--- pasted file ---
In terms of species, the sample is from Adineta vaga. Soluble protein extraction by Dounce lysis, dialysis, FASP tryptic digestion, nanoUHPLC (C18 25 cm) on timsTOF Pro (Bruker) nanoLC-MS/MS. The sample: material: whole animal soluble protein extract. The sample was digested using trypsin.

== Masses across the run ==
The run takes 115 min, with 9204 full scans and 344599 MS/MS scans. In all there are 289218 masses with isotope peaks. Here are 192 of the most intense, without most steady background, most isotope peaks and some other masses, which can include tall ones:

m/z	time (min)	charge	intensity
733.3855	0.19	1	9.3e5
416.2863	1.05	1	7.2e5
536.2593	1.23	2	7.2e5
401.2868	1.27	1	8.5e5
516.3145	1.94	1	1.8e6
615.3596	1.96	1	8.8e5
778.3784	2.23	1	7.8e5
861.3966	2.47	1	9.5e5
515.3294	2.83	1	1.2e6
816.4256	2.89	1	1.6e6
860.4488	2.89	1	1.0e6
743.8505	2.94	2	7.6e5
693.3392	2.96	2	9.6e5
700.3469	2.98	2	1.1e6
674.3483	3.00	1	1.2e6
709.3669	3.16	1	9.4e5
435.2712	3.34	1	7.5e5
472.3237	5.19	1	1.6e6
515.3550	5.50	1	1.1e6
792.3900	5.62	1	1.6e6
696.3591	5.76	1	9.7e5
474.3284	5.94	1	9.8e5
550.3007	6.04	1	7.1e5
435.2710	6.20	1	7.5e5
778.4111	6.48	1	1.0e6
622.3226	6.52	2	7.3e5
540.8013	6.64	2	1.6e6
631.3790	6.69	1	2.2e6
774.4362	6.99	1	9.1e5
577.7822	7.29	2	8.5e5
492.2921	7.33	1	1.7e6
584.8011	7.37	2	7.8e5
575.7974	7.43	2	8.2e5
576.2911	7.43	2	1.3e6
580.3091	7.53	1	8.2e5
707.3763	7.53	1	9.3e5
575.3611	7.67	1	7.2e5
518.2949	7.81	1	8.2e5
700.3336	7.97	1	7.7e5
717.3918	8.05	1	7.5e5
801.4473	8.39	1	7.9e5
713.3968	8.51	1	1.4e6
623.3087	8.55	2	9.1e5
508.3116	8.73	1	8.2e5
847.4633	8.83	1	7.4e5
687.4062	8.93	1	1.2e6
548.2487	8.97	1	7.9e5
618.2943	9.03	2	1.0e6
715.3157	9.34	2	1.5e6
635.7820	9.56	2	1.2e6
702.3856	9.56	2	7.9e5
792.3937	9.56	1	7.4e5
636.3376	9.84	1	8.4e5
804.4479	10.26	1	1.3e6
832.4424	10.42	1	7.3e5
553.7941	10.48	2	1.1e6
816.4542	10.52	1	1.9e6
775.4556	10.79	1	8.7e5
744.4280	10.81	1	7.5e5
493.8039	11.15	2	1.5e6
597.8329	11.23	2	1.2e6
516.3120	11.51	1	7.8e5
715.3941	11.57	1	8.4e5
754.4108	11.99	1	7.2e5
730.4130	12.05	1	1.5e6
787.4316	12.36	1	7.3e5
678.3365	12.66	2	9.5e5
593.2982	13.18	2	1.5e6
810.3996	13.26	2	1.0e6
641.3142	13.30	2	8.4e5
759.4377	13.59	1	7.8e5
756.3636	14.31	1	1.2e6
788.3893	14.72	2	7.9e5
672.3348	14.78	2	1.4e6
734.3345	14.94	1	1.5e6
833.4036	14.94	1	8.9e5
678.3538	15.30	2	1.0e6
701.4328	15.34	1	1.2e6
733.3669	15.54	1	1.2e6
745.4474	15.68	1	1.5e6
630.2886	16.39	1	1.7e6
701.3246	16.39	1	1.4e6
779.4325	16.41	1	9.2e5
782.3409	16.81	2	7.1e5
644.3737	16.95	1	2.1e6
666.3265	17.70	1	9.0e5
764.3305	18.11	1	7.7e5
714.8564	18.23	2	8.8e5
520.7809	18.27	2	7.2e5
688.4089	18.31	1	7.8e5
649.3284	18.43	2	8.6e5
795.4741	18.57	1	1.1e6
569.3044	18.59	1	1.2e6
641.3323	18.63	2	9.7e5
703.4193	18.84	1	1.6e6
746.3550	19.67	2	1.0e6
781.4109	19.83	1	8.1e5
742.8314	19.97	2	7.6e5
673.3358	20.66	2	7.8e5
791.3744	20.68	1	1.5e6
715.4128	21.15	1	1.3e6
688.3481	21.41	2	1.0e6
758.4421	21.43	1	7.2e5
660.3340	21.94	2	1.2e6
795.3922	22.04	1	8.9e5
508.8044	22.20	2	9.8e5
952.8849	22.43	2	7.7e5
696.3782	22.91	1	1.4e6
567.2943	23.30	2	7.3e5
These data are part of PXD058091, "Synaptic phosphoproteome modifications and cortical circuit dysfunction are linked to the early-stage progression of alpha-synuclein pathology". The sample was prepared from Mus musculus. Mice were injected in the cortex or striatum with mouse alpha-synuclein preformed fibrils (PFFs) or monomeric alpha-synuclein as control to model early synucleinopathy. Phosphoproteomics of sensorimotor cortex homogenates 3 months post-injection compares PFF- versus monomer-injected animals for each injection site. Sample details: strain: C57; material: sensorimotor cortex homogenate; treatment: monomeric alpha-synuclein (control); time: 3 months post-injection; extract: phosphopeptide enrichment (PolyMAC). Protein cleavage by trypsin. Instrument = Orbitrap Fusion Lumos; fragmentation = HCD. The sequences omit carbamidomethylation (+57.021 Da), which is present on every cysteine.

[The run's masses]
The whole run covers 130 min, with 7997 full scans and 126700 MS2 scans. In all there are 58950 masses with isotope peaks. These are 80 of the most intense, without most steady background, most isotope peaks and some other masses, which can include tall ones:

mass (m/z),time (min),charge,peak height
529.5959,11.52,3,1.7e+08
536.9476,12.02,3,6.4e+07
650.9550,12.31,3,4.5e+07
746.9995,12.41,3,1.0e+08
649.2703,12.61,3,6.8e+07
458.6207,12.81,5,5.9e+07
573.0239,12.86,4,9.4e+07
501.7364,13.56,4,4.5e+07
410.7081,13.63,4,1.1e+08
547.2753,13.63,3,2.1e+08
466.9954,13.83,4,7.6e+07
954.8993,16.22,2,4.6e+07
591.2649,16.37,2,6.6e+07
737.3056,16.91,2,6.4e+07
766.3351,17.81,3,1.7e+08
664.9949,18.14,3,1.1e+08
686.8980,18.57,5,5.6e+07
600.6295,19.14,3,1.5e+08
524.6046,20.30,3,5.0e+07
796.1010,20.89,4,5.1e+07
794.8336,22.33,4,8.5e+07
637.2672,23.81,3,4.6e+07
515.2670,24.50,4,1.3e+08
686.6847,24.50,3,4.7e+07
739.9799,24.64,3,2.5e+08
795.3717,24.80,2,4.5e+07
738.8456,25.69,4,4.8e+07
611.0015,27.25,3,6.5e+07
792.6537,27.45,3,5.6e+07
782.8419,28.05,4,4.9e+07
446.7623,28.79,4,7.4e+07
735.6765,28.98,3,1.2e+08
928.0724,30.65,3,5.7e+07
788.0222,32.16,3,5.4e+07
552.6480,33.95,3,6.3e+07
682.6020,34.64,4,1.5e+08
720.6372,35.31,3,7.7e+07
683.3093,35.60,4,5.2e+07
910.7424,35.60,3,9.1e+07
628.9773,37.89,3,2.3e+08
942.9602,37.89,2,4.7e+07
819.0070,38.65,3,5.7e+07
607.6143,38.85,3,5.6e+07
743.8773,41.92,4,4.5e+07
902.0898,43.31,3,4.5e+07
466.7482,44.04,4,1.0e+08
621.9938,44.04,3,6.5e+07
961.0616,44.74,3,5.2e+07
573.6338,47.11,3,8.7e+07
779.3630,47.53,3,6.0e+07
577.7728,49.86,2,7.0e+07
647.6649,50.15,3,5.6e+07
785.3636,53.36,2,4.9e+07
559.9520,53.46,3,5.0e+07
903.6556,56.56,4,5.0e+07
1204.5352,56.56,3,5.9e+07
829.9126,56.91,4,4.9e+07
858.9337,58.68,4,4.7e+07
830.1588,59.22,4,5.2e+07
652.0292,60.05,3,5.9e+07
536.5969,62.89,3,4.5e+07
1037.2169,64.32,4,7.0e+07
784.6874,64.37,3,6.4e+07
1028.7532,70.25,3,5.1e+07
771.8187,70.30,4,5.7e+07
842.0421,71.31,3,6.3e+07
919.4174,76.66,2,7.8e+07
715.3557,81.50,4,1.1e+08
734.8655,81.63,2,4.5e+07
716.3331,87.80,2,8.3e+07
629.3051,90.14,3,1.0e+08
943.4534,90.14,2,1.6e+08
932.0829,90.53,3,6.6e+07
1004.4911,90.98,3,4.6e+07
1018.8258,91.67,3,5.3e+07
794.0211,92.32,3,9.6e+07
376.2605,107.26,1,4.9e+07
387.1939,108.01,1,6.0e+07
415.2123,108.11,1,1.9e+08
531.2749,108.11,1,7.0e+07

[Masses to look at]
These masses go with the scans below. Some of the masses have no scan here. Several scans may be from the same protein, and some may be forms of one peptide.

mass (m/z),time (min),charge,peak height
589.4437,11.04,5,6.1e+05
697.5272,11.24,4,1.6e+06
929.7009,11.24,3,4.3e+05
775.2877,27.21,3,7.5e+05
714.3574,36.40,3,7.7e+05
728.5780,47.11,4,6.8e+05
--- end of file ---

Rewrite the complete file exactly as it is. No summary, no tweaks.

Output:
In terms of species, the sample is from Adineta vaga. Soluble protein extraction by Dounce lysis, dialysis, FASP tryptic digestion, nanoUHPLC (C18 25 cm) on timsTOF Pro (Bruker) nanoLC-MS/MS. The sample: material: whole animal soluble protein extract. The sample was digested using trypsin.

== Masses across the run ==
The run takes 115 min, with 9204 full scans and 344599 MS/MS scans. In all there are 289218 masses with isotope peaks. Here are 192 of the most intense, without most steady background, most isotope peaks and some other masses, which can include tall ones:

m/z	time (min)	charge	intensity
733.3855	0.19	1	9.3e5
416.2863	1.05	1	7.2e5
536.2593	1.23	2	7.2e5
401.2868	1.27	1	8.5e5
516.3145	1.94	1	1.8e6
615.3596	1.96	1	8.8e5
778.3784	2.23	1	7.8e5
861.3966	2.47	1	9.5e5
515.3294	2.83	1	1.2e6
816.4256	2.89	1	1.6e6
860.4488	2.89	1	1.0e6
743.8505	2.94	2	7.6e5
693.3392	2.96	2	9.6e5
700.3469	2.98	2	1.1e6
674.3483	3.00	1	1.2e6
709.3669	3.16	1	9.4e5
435.2712	3.34	1	7.5e5
472.3237	5.19	1	1.6e6
515.3550	5.50	1	1.1e6
792.3900	5.62	1	1.6e6
696.3591	5.76	1	9.7e5
474.3284	5.94	1	9.8e5
550.3007	6.04	1	7.1e5
435.2710	6.20	1	7.5e5
778.4111	6.48	1	1.0e6
622.3226	6.52	2	7.3e5
540.8013	6.64	2	1.6e6
631.3790	6.69	1	2.2e6
774.4362	6.99	1	9.1e5
577.7822	7.29	2	8.5e5
492.2921	7.33	1	1.7e6
584.8011	7.37	2	7.8e5
575.7974	7.43	2	8.2e5
576.2911	7.43	2	1.3e6
580.3091	7.53	1	8.2e5
707.3763	7.53	1	9.3e5
575.3611	7.67	1	7.2e5
518.2949	7.81	1	8.2e5
700.3336	7.97	1	7.7e5
717.3918	8.05	1	7.5e5
801.4473	8.39	1	7.9e5
713.3968	8.51	1	1.4e6
623.3087	8.55	2	9.1e5
508.3116	8.73	1	8.2e5
847.4633	8.83	1	7.4e5
687.4062	8.93	1	1.2e6
548.2487	8.97	1	7.9e5
618.2943	9.03	2	1.0e6
715.3157	9.34	2	1.5e6
635.7820	9.56	2	1.2e6
702.3856	9.56	2	7.9e5
792.3937	9.56	1	7.4e5
636.3376	9.84	1	8.4e5
804.4479	10.26	1	1.3e6
832.4424	10.42	1	7.3e5
553.7941	10.48	2	1.1e6
816.4542	10.52	1	1.9e6
775.4556	10.79	1	8.7e5
744.4280	10.81	1	7.5e5
493.8039	11.15	2	1.5e6
597.8329	11.23	2	1.2e6
516.3120	11.51	1	7.8e5
715.3941	11.57	1	8.4e5
754.4108	11.99	1	7.2e5
730.4130	12.05	1	1.5e6
787.4316	12.36	1	7.3e5
678.3365	12.66	2	9.5e5
593.2982	13.18	2	1.5e6
810.3996	13.26	2	1.0e6
641.3142	13.30	2	8.4e5
759.4377	13.59	1	7.8e5
756.3636	14.31	1	1.2e6
788.3893	14.72	2	7.9e5
672.3348	14.78	2	1.4e6
734.3345	14.94	1	1.5e6
833.4036	14.94	1	8.9e5
678.3538	15.30	2	1.0e6
701.4328	15.34	1	1.2e6
733.3669	15.54	1	1.2e6
745.4474	15.68	1	1.5e6
630.2886	16.39	1	1.7e6
701.3246	16.39	1	1.4e6
779.4325	16.41	1	9.2e5
782.3409	16.81	2	7.1e5
644.3737	16.95	1	2.1e6
666.3265	17.70	1	9.0e5
764.3305	18.11	1	7.7e5
714.8564	18.23	2	8.8e5
520.7809	18.27	2	7.2e5
688.4089	18.31	1	7.8e5
649.3284	18.43	2	8.6e5
795.4741	18.57	1	1.1e6
569.3044	18.59	1	1.2e6
641.3323	18.63	2	9.7e5
703.4193	18.84	1	1.6e6
746.3550	19.67	2	1.0e6
781.4109	19.83	1	8.1e5
742.8314	19.97	2	7.6e5
673.3358	20.66	2	7.8e5
791.3744	20.68	1	1.5e6
715.4128	21.15	1	1.3e6
688.3481	21.41	2	1.0e6
758.4421	21.43	1	7.2e5
660.3340	21.94	2	1.2e6
795.3922	22.04	1	8.9e5
508.8044	22.20	2	9.8e5
952.8849	22.43	2	7.7e5
696.3782	22.91	1	1.4e6
567.2943	23.30	2	7.3e5
These data are part of PXD058091, "Synaptic phosphoproteome modifications and cortical circuit dysfunction are linked to the early-stage progression of alpha-synuclein pathology". The sample was prepared from Mus musculus. Mice were injected in the cortex or striatum with mouse alpha-synuclein preformed fibrils (PFFs) or monomeric alpha-synuclein as control to model early synucleinopathy. Phosphoproteomics of sensorimotor cortex homogenates 3 months post-injection compares PFF- versus monomer-injected animals for each injection site. Sample details: strain: C57; material: sensorimotor cortex homogenate; treatment: monomeric alpha-synuclein (control); time: 3 months post-injection; extract: phosphopeptide enrichment (PolyMAC). Protein cleavage by trypsin. Instrument = Orbitrap Fusion Lumos; fragmentation = HCD. The sequences omit carbamidomethylation (+57.021 Da), which is present on every cysteine.

[The run's masses]
The whole run covers 130 min, with 7997 full scans and 126700 MS2 scans. In all there are 58950 masses with isotope peaks. These are 80 of the most intense, without most steady background, most isotope peaks and some other masses, which can include tall ones:

mass (m/z),time (min),charge,peak height
529.5959,11.52,3,1.7e+08
536.9476,12.02,3,6.4e+07
650.9550,12.31,3,4.5e+07
746.9995,12.41,3,1.0e+08
649.2703,12.61,3,6.8e+07
458.6207,12.81,5,5.9e+07
573.0239,12.86,4,9.4e+07
501.7364,13.56,4,4.5e+07
410.7081,13.63,4,1.1e+08
547.2753,13.63,3,2.1e+08
466.9954,13.83,4,7.6e+07
954.8993,16.22,2,4.6e+07
591.2649,16.37,2,6.6e+07
737.3056,16.91,2,6.4e+07
766.3351,17.81,3,1.7e+08
664.9949,18.14,3,1.1e+08
686.8980,18.57,5,5.6e+07
600.6295,19.14,3,1.5e+08
524.6046,20.30,3,5.0e+07
796.1010,20.89,4,5.1e+07
794.8336,22.33,4,8.5e+07
637.2672,23.81,3,4.6e+07
515.2670,24.50,4,1.3e+08
686.6847,24.50,3,4.7e+07
739.9799,24.64,3,2.5e+08
795.3717,24.80,2,4.5e+07
738.8456,25.69,4,4.8e+07
611.0015,27.25,3,6.5e+07
792.6537,27.45,3,5.6e+07
782.8419,28.05,4,4.9e+07
446.7623,28.79,4,7.4e+07
735.6765,28.98,3,1.2e+08
928.0724,30.65,3,5.7e+07
788.0222,32.16,3,5.4e+07
552.6480,33.95,3,6.3e+07
682.6020,34.64,4,1.5e+08
720.6372,35.31,3,7.7e+07
683.3093,35.60,4,5.2e+07
910.7424,35.60,3,9.1e+07
628.9773,37.89,3,2.3e+08
942.9602,37.89,2,4.7e+07
819.0070,38.65,3,5.7e+07
607.6143,38.85,3,5.6e+07
743.8773,41.92,4,4.5e+07
902.0898,43.31,3,4.5e+07
466.7482,44.04,4,1.0e+08
621.9938,44.04,3,6.5e+07
961.0616,44.74,3,5.2e+07
573.6338,47.11,3,8.7e+07
779.3630,47.53,3,6.0e+07
577.7728,49.86,2,7.0e+07
647.6649,50.15,3,5.6e+07
785.3636,53.36,2,4.9e+07
559.9520,53.46,3,5.0e+07
903.6556,56.56,4,5.0e+07
1204.5352,56.56,3,5.9e+07
829.9126,56.91,4,4.9e+07
858.9337,58.68,4,4.7e+07
830.1588,59.22,4,5.2e+07
652.0292,60.05,3,5.9e+07
536.5969,62.89,3,4.5e+07
1037.2169,64.32,4,7.0e+07
784.6874,64.37,3,6.4e+07
1028.7532,70.25,3,5.1e+07
771.8187,70.30,4,5.7e+07
842.0421,71.31,3,6.3e+07
919.4174,76.66,2,7.8e+07
715.3557,81.50,4,1.1e+08
734.8655,81.63,2,4.5e+07
716.3331,87.80,2,8.3e+07
629.3051,90.14,3,1.0e+08
943.4534,90.14,2,1.6e+08
932.0829,90.53,3,6.6e+07
1004.4911,90.98,3,4.6e+07
1018.8258,91.67,3,5.3e+07
794.0211,92.32,3,9.6e+07
376.2605,107.26,1,4.9e+07
387.1939,108.01,1,6.0e+07
415.2123,108.11,1,1.9e+08
531.2749,108.11,1,7.0e+07

[Masses to look at]
These masses go with the scans below. Some of the masses have no scan here. Several scans may be from the same protein, and some may be forms of one peptide.

mass (m/z),time (min),charge,peak height
589.4437,11.04,5,6.1e+05
697.5272,11.24,4,1.6e+06
929.7009,11.24,3,4.3e+05
775.2877,27.21,3,7.5e+05
714.3574,36.40,3,7.7e+05
728.5780,47.11,4,6.8e+05